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Farm Laws Repeal Episode Tells a lot about the Indian Parliament

Debates are the lifeline of Parliament; their absence will diminish the institution, put a question mark on the next set of laws and deepen already hardening fault lines.

Ayushi Raina
Parliament Of India
Parliament Of India

On Monday, the Lok Sabha took barely four minutes to pass a bill to repeal three controversial farm laws that forced farmers protest at Delhi's borders for over a year.

The government's unwillingness to listen to the Opposition's demand for a debate in the House on a subject that has been widely discussed on many platforms across the nation is startling — but not surprising.  

This is reminiscent of how the contentious laws were forced through Parliament in September 2020 without sufficient consideration, as demanded by the Opposition, leading to widespread skepticism of the reforms itself in the society, particularly among farmers. 

In fact, the government's obstinacy was a fundamental reason why, after 11 rounds of discussions and Supreme Court intervention, it was unable to persuade demonstrators to accept crucial reforms. 

Prime Minister Narendra Modi announced the decision to repeal the Acts on Guru Purab. However, since these Acts were enacted by the House, a televised address to the nation is no replacement for a proper explanation and discussion in Parliament.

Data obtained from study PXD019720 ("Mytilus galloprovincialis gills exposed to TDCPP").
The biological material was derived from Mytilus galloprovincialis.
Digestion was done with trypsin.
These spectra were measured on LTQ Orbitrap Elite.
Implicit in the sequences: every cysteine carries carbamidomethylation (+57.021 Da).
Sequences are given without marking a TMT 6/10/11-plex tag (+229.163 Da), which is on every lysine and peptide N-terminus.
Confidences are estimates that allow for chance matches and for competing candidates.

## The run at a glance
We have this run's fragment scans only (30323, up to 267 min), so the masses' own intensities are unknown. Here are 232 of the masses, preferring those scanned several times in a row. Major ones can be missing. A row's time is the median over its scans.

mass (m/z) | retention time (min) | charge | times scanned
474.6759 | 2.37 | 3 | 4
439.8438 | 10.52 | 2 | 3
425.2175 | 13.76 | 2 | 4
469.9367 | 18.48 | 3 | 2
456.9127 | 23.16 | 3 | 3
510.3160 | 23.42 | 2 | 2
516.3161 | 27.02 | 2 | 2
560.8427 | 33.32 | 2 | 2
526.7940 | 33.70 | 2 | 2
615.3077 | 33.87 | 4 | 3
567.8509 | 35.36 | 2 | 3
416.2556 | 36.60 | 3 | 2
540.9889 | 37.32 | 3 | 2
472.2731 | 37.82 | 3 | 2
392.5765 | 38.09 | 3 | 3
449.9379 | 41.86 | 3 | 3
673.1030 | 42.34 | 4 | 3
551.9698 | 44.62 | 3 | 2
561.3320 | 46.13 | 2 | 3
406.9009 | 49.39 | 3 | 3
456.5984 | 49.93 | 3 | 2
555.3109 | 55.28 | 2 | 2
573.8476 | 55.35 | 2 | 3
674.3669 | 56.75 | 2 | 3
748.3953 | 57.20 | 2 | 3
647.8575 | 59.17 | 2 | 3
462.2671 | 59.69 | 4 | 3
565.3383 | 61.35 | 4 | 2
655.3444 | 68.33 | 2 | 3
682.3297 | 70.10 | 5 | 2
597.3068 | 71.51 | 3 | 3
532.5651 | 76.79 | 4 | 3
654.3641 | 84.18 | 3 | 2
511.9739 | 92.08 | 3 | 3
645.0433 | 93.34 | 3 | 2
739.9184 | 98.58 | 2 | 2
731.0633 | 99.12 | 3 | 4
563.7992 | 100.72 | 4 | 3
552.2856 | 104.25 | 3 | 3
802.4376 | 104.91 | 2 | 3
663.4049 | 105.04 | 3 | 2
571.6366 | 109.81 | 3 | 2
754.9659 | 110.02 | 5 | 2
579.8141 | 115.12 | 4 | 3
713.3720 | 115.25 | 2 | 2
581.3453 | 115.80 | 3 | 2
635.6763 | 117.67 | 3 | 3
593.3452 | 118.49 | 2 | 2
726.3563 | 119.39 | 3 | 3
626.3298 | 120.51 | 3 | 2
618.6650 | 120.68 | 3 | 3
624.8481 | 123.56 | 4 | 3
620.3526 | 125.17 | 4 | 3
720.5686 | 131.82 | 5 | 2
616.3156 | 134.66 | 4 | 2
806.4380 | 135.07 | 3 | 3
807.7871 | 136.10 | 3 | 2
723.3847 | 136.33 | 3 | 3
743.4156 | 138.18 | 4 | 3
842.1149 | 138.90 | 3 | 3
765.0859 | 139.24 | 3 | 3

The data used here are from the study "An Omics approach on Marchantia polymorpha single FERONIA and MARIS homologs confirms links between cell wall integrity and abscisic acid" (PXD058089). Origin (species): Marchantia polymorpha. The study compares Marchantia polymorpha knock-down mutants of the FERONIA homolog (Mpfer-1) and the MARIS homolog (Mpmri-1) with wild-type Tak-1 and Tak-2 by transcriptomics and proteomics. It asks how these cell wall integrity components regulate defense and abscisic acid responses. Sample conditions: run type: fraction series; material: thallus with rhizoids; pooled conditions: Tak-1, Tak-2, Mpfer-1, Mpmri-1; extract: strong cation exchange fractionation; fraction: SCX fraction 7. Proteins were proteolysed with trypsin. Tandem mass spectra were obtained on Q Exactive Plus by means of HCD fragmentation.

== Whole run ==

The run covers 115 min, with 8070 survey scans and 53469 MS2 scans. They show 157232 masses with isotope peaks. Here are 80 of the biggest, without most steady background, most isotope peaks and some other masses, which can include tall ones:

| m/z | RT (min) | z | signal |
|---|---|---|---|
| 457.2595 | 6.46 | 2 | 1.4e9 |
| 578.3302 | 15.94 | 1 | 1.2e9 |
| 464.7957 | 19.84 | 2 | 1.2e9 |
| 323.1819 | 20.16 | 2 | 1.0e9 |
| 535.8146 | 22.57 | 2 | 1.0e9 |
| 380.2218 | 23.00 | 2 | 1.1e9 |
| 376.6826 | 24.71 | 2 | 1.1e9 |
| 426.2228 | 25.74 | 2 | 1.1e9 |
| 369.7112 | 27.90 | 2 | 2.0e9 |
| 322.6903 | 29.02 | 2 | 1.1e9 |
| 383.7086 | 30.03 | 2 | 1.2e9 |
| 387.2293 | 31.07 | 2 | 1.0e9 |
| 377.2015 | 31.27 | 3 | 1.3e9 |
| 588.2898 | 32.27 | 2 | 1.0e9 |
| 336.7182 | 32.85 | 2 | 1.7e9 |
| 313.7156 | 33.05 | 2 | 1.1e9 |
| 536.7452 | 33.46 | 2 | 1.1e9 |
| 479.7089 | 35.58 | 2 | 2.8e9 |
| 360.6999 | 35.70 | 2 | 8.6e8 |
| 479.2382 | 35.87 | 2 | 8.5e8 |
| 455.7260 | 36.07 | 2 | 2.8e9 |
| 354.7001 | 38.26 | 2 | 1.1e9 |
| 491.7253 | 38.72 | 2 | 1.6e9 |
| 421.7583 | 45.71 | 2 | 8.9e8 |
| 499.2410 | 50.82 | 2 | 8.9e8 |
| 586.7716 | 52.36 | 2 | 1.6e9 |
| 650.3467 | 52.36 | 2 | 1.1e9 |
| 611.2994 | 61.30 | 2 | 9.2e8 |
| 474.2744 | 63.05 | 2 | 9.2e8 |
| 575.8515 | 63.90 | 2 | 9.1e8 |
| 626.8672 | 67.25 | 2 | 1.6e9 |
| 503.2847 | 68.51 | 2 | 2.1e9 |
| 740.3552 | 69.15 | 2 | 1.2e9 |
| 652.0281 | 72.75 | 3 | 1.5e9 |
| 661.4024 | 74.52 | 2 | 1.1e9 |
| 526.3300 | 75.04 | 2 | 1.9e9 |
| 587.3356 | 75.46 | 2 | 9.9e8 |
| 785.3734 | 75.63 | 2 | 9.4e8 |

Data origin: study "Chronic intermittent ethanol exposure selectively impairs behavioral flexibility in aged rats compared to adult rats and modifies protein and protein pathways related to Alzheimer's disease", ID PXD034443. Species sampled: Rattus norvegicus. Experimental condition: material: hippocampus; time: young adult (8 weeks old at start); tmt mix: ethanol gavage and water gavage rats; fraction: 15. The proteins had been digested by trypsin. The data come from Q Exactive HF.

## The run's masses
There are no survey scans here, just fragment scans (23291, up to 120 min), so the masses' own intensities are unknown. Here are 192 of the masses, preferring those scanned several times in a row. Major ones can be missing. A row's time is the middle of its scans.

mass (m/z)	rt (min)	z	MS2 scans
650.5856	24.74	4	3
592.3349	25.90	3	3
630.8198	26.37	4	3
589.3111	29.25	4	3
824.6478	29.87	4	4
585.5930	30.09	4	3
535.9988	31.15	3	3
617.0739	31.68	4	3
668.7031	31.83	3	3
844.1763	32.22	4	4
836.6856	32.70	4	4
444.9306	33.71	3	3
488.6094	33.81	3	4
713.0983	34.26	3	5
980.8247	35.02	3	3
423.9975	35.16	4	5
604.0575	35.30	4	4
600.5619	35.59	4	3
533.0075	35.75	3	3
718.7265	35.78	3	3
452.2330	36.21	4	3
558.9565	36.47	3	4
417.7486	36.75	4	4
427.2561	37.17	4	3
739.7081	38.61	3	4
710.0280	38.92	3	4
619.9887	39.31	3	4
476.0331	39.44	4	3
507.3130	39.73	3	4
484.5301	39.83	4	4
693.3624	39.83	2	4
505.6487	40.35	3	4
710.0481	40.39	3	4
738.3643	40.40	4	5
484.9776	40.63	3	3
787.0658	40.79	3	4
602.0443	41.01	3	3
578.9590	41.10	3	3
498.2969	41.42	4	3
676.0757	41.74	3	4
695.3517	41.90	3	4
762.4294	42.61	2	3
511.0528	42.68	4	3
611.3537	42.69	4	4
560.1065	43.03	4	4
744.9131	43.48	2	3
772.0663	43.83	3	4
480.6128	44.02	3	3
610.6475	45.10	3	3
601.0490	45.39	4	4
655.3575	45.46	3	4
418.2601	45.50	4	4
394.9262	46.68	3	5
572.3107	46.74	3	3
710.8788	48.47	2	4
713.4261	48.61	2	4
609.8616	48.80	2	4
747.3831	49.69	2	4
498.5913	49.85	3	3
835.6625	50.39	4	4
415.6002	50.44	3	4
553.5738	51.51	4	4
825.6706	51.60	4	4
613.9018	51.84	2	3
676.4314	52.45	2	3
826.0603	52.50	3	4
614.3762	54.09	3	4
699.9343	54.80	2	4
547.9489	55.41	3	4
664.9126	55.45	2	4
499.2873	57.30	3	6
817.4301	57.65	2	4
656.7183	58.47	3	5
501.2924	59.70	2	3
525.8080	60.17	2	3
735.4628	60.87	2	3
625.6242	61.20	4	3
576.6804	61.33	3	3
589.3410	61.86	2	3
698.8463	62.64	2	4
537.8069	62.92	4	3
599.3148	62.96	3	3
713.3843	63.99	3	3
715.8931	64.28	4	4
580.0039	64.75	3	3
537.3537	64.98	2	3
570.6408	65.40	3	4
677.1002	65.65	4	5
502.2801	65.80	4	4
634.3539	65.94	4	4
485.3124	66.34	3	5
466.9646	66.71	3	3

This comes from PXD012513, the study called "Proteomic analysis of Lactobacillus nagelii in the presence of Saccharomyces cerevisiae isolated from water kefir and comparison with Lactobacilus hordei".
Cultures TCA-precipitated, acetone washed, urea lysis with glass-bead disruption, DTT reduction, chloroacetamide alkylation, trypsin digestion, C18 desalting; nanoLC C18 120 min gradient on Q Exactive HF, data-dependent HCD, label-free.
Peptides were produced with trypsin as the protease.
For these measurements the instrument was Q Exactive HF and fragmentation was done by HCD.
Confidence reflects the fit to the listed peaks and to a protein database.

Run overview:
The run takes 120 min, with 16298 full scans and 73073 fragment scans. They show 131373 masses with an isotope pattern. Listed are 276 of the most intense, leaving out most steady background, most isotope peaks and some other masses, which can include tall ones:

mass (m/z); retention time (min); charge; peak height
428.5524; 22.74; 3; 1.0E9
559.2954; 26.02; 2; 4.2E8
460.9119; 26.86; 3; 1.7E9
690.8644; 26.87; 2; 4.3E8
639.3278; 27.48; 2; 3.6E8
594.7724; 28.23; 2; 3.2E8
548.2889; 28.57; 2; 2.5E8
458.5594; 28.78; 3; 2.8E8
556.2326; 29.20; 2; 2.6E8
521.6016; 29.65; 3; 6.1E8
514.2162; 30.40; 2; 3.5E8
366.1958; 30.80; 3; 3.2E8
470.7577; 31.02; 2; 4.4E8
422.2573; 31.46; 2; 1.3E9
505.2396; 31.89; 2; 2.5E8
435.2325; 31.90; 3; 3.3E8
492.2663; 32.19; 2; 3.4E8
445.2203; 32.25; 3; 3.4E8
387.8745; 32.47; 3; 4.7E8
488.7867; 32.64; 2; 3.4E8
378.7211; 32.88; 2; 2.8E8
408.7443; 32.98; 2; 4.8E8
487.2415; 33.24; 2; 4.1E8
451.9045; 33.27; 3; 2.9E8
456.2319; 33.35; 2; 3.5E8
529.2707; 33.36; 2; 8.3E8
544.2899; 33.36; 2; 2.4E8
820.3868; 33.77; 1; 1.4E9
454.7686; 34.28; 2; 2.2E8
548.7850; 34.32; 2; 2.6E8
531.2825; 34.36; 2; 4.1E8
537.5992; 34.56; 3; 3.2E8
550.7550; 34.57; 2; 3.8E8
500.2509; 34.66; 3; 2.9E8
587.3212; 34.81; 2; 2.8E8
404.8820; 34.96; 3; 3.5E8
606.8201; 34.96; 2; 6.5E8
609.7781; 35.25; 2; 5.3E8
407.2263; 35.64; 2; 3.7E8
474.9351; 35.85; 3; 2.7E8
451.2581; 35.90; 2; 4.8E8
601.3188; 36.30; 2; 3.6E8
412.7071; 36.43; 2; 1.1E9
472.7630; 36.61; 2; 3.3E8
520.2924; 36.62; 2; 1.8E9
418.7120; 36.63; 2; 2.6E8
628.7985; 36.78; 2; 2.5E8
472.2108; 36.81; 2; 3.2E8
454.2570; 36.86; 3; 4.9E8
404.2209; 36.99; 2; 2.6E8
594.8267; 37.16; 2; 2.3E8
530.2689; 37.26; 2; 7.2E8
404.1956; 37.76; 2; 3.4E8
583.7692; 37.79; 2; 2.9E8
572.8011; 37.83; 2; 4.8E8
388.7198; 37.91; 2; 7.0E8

Union ministers took to social media to celebrate the PM's withdrawal as a great gesture in the national interest — though it was never specified what was against the national interest. So, what were the prerequisites? Was the government's failure merely a case of misunderstanding? 

What has been the outcome of state-level "reform" efforts? Should the Centre now allow states to choose their own agricultural reform pathways based on local political economy demands, rather than imposing centralized solutions on a sector with a broad range of cultivation techniques and markets? 

Then there's the farmers' ongoing desire that the minimum support price be made a legal entitlement, which creates a slew of complicated difficulties. Even many who opposed the farm laws appear to agree that Indian agriculture is in a state of crisis and requires radical alternatives 

So, where do we go from here? All of these issues, as well as the tragedy in Lakhimpur Kheri, where a central minister's son was detained on suspicion of running over a march with his SUV, killing five people, require intense debate in Parliament. Agriculture is a profoundly disputed domain, and policy-making in the sector necessitates dialogues across borders, as the government should know by now. Indeed, the agricultural community, even those in the forefront of protests, has gone through a time of education and serious introspection about farm operations, according to their own admission. 

Modi is fond of referring to the Constitution as a holy book and the Parliament as a temple. His government, on the other hand, has been found inadequate in living according to the letter and spirit of that holy book and has regularly exploited its electoral majority to force its will on Parliament by stifling dissident voices and disregarding custom and procedure. Parliamentary debates are vital to its survival; their absence will weaken the institution, cast suspicion on the next set of laws, and exacerbate already-existing fault lines. 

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